I saw a recent discussion about exporting data from the Zetasizer for further analysis. Both the Zetasizer Nano and Zetasizer Pro/Ultra software packages include a range of analysis tools. I wondered what was missing?
When we compare data, it is often tempting to simplify the data to make this process easier. This is what triggered the exporting data question. The user wanted to normalize the autocorrelation function (ACF) data from their Dynamic Light Scattering (DLS) measurements.
We know from theory that the ACF should start close to 1 and end at zero. So scaling the data to 1 seems sensible, right? Some DLS instruments do this automatically. By doing so, however, we might be missing an important piece of our data quality jigsaw.
What does the intercept show us?
For example, below are two sets of correlation data for a polystyrene latex sample, where we have normalized the data. They both show “good” correlation functions, but we can see a difference in the decay. The reported hydrodynamic size value is different. They must be different sizes, right?
In reality, we have missed something by re-scaling the data- the correlation intercept. This is the value of the plateau of the autocorrelation function at short lag times. In theory, the correlation intercept is 1, but in reality a number of noise effects couple into this value. Some of this comes from the instrument (laser and detection optics), but this could be from the sample.
If we take our two latex samples and look and the raw data, we can see a striking difference between the two data sets. One has a much lower intercept than the other.
The low intercept of the red data was caused by “multiple scattering”. This is where several particles scatter the light before it is detected. DLS analysis theory works if only singly scattered light, so here we have an inaccurate measurement. To remedy this, the sample concentration could be reduced. If using Zetasizer capable of backscatter measurements, the measurement position can be adjusted. Measurement close to the cell wall will reduce multiple scattering. We call this technique Non-Invasive Back Scatter.
What affects the intercept value?
Other examples of optical noise from the sample include:
- Flare- scattering from the cuvette- typically because it is dirty or scratched.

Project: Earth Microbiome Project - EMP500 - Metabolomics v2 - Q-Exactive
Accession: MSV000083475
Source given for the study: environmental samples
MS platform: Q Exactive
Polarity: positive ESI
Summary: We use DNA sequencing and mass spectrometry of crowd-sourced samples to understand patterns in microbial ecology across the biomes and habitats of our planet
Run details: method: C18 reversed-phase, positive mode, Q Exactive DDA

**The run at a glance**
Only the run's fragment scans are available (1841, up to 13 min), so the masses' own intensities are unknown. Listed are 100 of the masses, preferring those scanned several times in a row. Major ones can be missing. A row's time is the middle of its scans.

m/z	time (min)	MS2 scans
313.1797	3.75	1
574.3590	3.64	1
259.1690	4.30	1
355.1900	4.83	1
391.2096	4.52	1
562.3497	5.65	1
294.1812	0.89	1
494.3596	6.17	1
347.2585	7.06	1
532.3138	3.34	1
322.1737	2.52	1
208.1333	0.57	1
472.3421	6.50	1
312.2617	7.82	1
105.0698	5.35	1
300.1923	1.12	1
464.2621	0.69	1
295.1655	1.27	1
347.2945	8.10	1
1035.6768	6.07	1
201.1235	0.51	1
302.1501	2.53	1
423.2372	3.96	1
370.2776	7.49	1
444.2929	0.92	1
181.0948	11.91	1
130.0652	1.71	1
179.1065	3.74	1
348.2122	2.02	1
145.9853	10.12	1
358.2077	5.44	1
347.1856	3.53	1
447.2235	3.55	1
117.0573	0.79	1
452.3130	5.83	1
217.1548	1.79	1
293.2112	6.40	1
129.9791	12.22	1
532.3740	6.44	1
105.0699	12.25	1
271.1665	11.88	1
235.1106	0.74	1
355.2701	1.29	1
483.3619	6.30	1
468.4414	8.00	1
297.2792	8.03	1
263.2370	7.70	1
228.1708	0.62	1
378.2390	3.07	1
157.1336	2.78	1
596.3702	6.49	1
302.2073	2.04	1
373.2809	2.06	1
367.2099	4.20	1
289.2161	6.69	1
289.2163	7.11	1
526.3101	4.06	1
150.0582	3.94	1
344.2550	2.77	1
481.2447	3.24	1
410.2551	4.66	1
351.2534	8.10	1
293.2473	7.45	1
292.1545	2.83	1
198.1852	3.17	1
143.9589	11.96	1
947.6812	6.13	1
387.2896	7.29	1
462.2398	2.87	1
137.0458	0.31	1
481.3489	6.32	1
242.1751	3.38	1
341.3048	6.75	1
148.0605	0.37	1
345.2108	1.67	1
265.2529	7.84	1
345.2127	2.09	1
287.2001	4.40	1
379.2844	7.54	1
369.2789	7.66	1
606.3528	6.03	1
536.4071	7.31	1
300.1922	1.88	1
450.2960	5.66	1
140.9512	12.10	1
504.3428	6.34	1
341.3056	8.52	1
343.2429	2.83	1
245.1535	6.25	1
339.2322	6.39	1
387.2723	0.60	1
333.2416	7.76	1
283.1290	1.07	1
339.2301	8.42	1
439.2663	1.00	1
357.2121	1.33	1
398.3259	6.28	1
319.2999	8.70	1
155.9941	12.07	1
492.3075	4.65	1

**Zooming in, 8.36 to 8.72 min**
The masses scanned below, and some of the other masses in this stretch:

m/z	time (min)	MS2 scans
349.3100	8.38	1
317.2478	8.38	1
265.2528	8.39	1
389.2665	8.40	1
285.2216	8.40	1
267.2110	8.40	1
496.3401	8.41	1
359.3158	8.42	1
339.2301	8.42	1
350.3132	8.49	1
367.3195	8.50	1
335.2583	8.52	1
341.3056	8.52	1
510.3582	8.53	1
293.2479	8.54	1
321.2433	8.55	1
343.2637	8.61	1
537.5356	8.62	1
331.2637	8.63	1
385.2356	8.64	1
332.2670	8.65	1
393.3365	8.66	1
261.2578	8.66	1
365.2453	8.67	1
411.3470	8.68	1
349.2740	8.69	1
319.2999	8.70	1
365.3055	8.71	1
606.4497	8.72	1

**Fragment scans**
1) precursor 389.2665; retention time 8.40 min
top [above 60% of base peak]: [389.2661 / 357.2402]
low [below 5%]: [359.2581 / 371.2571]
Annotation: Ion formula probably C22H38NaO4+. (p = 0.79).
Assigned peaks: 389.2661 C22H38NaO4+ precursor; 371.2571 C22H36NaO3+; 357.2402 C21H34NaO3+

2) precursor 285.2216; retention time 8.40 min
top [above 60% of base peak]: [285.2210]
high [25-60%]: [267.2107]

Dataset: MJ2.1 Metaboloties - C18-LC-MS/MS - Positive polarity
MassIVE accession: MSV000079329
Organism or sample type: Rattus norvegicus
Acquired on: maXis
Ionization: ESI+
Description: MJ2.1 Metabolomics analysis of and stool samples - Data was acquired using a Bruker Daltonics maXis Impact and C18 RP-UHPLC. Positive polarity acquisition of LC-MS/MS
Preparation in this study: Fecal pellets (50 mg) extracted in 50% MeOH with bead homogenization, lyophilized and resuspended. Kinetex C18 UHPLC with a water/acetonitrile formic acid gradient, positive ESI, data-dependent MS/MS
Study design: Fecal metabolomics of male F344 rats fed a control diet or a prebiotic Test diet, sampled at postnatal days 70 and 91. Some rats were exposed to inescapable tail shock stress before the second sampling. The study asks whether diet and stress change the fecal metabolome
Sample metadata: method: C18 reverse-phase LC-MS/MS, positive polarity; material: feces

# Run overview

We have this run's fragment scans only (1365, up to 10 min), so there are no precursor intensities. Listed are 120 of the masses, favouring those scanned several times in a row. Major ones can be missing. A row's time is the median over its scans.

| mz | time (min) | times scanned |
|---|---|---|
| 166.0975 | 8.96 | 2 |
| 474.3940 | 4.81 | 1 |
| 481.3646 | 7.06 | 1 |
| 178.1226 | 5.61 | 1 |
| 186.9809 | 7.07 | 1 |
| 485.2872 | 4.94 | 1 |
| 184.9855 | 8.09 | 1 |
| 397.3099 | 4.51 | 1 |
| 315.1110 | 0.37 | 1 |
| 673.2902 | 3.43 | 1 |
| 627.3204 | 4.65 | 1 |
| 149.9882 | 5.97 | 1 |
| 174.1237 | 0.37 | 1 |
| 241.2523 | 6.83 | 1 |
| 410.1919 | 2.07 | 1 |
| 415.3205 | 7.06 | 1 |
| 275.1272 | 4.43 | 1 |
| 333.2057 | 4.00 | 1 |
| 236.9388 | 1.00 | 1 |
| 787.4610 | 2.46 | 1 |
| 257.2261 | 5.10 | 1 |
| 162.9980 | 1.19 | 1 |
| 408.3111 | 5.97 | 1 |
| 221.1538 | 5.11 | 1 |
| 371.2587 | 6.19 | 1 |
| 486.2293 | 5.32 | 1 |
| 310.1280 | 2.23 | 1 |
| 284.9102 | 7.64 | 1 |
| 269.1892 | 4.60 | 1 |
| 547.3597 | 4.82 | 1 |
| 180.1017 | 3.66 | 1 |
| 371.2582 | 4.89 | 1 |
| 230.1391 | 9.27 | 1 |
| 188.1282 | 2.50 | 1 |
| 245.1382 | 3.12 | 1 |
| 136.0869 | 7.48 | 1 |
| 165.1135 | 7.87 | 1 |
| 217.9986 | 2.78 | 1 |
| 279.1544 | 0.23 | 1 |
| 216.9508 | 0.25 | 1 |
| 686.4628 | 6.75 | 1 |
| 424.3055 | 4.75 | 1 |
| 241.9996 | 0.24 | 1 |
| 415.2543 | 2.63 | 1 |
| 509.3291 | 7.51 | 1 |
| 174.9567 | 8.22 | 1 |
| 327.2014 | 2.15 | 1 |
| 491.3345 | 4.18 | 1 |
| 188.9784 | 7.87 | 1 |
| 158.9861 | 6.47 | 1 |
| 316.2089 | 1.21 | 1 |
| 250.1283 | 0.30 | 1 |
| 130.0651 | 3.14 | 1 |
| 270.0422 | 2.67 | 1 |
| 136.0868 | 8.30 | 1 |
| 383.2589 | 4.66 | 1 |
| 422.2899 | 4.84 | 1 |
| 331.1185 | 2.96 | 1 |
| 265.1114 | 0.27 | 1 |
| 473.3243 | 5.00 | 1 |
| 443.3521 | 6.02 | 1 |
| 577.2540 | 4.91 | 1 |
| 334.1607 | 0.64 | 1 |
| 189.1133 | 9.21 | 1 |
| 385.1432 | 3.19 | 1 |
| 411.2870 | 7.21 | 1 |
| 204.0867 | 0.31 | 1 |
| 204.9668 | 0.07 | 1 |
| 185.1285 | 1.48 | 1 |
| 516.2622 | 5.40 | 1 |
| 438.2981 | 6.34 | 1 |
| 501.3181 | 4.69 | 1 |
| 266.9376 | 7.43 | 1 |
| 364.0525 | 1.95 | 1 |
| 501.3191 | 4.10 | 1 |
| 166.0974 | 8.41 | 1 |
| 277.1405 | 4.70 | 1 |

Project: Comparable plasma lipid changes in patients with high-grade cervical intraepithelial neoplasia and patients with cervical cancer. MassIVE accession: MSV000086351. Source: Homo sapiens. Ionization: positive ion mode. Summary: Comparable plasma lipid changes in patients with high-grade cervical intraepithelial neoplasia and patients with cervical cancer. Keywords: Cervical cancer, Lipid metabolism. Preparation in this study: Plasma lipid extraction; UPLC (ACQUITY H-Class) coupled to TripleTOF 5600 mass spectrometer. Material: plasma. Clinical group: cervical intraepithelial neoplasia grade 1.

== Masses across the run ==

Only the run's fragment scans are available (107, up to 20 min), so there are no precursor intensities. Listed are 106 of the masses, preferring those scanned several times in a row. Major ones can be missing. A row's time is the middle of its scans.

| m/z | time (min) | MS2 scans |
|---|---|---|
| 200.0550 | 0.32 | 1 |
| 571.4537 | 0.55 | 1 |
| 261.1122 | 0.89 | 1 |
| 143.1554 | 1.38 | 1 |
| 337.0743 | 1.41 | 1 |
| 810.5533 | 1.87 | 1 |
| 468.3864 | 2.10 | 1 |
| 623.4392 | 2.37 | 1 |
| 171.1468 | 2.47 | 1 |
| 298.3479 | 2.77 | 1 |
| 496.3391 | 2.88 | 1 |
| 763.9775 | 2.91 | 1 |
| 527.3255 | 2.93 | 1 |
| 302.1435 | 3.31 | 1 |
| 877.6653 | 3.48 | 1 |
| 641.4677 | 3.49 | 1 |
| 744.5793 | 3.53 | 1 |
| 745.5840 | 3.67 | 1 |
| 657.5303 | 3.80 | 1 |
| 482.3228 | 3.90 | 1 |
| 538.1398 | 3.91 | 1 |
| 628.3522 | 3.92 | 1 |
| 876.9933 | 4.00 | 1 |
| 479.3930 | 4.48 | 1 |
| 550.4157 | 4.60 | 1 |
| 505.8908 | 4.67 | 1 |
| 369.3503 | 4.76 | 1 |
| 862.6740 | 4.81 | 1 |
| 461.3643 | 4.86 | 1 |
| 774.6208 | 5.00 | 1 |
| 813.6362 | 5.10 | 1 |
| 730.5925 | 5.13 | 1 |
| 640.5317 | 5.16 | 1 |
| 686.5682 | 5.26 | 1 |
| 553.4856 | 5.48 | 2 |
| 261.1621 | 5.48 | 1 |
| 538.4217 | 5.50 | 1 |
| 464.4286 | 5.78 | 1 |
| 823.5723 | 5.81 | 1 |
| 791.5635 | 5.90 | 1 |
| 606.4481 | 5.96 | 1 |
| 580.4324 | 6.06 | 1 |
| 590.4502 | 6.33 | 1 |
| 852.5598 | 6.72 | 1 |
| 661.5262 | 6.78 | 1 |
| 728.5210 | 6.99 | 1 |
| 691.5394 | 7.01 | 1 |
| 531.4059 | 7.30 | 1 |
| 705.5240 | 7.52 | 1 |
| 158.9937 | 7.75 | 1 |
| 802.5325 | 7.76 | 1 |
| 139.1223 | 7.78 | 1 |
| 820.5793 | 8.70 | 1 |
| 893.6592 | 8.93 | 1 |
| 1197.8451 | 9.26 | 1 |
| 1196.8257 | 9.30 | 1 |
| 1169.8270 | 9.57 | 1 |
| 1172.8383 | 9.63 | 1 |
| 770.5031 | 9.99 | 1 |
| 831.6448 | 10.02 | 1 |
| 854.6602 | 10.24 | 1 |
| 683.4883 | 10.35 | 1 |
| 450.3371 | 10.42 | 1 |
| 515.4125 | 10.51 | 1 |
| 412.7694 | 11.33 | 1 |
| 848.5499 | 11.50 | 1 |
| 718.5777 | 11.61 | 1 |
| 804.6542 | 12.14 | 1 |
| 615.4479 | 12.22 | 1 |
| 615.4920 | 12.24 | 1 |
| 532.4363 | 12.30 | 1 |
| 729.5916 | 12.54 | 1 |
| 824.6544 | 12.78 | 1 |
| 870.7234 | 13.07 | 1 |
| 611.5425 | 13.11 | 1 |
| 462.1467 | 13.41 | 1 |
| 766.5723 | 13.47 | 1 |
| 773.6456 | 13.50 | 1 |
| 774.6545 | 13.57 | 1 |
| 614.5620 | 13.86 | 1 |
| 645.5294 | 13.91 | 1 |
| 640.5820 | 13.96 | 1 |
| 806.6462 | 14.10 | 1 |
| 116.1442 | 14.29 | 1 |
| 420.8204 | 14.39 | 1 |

- Fluorescence- the sample emits its own light which is detected additionally to the scattered light.
- Number fluctuations- the number of particles within the laser beam is changing significantly over time. This means that the average scattering intensity is not stable.
The correlation intercept helps us identify these effects. The extra light from flare, fluorescence or multiple scattering all results in a lower intercept. Number fluctuations lead to a higher intercept, which may be much greater than 1.
Still not sure if you have a good quality measurement?
Interpreting DLS data is tricky, and there is more to look at than just the intercept. We can also interpret the correlation baseline and decay, as well as the count rate and other measurement settings. Our software has features to give advice about data quality. In the Zetasizer Nano software, look for the Expert Advice report. If you are using the new Zetasizer Pro or Ultra, look at the Data Quality Guidance window.
The Data Quality Guidance feature uses artificial intelligence to identify measurement problems. This looks at the correlation function, and based on learning from 10,000’s of other examples, classifies the data.
The algorithm shows a label for how each record can be used. Advice is also given on how to solve any measurement issues. If more than one issue is seen, advice for the most significant will be given. This allows a robust and guided workflow for improving sample and measurement conditions.
For more information
To find out more about some of the artifacts that can affect a DLS measurement, check out this webinar: When is a particle not a particle?